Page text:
Turbulent mixing and wave radiation in non-Boussinesq internal bores

Zac Borden, Tilman Koblitz, Eckart Meiburg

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Bores, or hydraulic jumps, appear in many natural settings and are useful in many industrial applications. If the densities of the two fluids between which a bore propagates are very different (i.e., water and air), the less dense fluid can be neglected when modeling a bore analytically-a single-layer hydraulic model will accurately predict a bore's speed of propagation. A two-layer model is required, however, if the densities are more similar. Mass is conserved separately in each layer and momentum is conserved globally, but the model requires for closure an assumption about the loss of energy across a bore. In the Boussinesq limit, it is known that there is a decrease of the total energy flux across a bore, but in the expanding layer, turbulent mixing at the interface entrains high speed fluid from the contracting layer, resulting in an increase in the flux of kinetic energy across the expanding layer of a bore. But it is unclear if this finding will extend to non-Boussinesq bores. We directly examine the flux of energy within non-Boussinesq bores using two-dimensional direct numerical simulations and find that a gain of energy across the expanding layer only occurs for bores where the density ratio, defined as the ratio of the density of the lighter fluid to the heavier fluid, is greater than approximately one half. For smaller density ratios, undular waves generated at the bore's front dominate over the effects of turbulent mixing, and the expanding layer loses energy across the bore. Based on our results, we show that if one can predict the amount of energy radiated by bores through undular waves, it is possible to derive an accurate model for the propagation of non-Boussinesq bores. (C) 2012 American Institute of Physics. [http://dx.doi.org/10.1063/1.4745478]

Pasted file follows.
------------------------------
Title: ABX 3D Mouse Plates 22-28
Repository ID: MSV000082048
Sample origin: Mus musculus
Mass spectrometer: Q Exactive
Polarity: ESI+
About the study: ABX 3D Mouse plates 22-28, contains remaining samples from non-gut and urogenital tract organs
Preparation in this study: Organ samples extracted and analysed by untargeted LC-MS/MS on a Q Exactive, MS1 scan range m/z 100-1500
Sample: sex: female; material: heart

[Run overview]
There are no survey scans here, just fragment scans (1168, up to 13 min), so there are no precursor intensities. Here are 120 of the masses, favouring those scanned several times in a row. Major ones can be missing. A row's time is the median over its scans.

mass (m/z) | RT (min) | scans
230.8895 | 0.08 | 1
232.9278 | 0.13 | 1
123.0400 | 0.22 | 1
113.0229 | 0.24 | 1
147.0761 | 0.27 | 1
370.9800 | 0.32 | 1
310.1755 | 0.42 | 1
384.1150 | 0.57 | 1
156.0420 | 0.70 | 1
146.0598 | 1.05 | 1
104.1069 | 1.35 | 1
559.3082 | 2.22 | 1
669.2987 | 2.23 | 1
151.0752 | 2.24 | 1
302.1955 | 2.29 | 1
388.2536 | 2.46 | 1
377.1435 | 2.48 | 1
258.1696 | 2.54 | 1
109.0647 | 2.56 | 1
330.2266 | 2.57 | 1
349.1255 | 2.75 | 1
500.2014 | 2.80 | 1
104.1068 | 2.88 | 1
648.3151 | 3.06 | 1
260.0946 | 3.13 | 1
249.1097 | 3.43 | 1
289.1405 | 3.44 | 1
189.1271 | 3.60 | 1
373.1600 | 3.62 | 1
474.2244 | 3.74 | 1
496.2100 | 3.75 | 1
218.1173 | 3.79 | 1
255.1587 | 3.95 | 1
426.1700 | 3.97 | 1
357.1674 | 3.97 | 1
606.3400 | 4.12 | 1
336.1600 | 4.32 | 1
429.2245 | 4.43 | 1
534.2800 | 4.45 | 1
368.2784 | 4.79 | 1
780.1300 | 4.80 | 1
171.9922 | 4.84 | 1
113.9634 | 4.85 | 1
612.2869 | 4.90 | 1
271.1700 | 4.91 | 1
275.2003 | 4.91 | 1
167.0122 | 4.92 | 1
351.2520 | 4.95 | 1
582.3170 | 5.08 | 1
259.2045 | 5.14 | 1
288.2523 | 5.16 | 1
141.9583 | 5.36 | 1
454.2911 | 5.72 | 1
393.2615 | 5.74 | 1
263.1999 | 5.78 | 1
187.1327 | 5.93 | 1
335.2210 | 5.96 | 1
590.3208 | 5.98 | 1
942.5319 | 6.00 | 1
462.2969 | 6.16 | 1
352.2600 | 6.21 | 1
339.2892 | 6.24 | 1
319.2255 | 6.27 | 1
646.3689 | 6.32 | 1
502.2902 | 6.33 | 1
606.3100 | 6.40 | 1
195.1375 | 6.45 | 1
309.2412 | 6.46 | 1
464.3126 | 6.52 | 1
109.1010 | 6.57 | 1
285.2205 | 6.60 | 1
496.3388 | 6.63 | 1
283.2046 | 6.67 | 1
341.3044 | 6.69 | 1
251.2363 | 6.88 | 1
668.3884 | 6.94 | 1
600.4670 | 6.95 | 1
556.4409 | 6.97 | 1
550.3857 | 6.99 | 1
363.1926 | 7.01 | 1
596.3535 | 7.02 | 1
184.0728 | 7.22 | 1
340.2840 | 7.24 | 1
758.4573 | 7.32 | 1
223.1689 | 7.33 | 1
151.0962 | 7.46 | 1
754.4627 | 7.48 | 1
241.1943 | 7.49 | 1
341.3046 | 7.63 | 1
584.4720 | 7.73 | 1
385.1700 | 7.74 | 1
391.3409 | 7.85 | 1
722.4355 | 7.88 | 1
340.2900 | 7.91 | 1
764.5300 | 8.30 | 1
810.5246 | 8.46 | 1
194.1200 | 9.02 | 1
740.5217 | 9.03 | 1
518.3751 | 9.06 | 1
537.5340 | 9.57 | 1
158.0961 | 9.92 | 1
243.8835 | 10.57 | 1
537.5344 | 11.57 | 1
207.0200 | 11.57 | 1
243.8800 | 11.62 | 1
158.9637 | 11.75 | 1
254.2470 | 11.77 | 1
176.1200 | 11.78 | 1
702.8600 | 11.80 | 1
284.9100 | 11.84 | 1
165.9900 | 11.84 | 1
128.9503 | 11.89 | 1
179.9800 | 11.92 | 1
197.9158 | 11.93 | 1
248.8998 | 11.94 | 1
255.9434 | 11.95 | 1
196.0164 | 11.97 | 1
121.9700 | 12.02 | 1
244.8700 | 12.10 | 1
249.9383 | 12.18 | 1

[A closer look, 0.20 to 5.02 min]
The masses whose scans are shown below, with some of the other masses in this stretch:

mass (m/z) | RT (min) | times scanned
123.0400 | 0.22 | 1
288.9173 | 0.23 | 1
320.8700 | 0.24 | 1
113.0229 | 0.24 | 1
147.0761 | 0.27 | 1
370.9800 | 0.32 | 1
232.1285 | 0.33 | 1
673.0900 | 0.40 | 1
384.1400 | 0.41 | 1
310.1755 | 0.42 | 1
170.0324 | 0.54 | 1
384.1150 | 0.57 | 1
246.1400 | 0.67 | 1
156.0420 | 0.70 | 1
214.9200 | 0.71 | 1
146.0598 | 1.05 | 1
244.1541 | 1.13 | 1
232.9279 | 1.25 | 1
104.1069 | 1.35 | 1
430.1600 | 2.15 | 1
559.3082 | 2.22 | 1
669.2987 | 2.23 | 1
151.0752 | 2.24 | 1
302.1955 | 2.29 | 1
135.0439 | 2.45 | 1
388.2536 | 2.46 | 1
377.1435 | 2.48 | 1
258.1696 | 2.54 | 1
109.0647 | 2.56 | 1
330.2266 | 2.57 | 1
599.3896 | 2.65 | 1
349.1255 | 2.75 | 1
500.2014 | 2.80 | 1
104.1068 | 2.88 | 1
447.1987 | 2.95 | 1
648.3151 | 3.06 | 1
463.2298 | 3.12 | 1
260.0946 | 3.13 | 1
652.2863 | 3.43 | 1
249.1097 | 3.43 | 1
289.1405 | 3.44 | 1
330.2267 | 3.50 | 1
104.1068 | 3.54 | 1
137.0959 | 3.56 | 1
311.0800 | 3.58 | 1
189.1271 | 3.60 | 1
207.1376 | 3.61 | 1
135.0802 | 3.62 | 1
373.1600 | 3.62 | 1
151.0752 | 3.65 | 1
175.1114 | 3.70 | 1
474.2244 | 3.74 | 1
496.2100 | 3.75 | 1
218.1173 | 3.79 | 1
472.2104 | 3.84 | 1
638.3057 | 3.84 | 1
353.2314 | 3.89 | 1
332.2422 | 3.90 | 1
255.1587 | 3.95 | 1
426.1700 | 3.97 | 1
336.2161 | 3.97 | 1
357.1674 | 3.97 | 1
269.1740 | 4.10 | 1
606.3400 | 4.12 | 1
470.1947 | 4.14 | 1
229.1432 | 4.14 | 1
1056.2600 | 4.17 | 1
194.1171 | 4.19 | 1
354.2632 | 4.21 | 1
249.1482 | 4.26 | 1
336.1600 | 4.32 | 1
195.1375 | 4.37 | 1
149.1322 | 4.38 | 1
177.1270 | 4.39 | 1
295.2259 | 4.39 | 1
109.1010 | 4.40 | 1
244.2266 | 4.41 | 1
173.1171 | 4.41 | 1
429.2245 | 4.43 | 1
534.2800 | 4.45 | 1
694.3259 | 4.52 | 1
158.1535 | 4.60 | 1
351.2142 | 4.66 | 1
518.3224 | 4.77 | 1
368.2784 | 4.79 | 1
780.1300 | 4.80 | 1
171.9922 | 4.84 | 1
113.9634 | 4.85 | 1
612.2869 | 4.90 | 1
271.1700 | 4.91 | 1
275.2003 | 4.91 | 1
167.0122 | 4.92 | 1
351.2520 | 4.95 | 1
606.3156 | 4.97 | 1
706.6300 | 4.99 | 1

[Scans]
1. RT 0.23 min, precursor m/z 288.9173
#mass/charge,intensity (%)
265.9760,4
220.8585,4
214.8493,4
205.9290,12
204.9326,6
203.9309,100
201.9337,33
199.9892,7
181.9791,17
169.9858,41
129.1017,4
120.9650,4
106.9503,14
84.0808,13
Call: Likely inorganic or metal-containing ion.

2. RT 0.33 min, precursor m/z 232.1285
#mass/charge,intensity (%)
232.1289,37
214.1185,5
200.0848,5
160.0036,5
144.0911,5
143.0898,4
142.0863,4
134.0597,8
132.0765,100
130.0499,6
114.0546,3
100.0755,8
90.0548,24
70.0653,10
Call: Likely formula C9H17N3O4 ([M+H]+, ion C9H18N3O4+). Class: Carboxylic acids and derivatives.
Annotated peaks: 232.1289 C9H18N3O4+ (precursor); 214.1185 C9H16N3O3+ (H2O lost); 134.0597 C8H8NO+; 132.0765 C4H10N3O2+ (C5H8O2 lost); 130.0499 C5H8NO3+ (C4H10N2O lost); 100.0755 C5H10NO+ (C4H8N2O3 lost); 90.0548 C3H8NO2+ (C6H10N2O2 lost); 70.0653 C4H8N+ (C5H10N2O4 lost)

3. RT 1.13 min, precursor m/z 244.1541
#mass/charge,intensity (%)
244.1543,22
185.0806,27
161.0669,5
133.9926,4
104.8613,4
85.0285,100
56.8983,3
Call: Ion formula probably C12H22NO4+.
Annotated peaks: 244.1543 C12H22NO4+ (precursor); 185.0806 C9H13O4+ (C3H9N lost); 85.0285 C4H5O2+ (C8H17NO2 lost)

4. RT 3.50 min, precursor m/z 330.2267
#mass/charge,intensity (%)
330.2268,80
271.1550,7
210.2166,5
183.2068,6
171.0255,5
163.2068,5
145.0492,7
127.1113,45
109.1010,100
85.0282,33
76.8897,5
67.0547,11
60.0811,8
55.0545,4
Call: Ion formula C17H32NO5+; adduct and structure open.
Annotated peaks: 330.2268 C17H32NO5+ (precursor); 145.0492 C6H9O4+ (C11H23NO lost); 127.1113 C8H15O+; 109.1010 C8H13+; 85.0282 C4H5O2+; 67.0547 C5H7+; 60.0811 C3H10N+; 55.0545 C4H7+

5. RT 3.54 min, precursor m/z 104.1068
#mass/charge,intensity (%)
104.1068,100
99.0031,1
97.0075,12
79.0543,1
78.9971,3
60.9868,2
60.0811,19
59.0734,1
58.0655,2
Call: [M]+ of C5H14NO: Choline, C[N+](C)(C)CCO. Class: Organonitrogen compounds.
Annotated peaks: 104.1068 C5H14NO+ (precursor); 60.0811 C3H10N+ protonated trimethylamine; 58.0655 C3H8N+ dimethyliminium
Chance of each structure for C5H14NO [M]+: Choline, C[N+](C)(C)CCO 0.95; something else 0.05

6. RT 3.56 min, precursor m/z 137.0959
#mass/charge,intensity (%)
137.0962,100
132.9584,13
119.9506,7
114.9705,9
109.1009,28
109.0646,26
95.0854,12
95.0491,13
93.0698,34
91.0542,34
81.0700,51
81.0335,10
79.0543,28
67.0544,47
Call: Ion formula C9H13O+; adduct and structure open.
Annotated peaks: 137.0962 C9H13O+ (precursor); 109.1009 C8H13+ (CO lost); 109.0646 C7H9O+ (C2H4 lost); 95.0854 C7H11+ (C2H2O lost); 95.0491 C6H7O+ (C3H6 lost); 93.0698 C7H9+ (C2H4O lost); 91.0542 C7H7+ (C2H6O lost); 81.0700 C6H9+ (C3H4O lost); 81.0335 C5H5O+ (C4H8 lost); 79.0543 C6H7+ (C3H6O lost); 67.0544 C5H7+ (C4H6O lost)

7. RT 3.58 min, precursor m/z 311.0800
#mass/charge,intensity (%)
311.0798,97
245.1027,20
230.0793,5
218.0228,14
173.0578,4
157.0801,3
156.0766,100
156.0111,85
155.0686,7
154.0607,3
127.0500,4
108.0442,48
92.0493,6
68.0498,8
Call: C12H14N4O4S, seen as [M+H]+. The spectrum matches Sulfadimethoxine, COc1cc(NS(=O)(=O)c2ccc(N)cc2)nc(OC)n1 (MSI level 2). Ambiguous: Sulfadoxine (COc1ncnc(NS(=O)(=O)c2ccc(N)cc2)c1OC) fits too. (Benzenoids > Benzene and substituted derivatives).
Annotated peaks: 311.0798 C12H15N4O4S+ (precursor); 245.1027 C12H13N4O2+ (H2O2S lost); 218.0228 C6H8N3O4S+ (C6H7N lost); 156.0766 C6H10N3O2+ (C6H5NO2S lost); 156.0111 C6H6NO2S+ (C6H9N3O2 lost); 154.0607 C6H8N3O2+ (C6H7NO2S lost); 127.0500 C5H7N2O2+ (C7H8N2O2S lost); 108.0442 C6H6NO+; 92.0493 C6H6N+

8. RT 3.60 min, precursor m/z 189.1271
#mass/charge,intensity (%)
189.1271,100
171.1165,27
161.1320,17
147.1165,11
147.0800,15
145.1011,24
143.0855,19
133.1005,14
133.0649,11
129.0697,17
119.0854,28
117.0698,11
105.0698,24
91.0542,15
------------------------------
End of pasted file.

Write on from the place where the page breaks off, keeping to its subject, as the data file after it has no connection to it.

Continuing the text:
Original languageEnglish
JournalPhysics of Fluids
Issue number8
Pages (from-to)Paper 082106
Number of pages17
Publication statusPublished - 2012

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© 2012 American Institute of Physics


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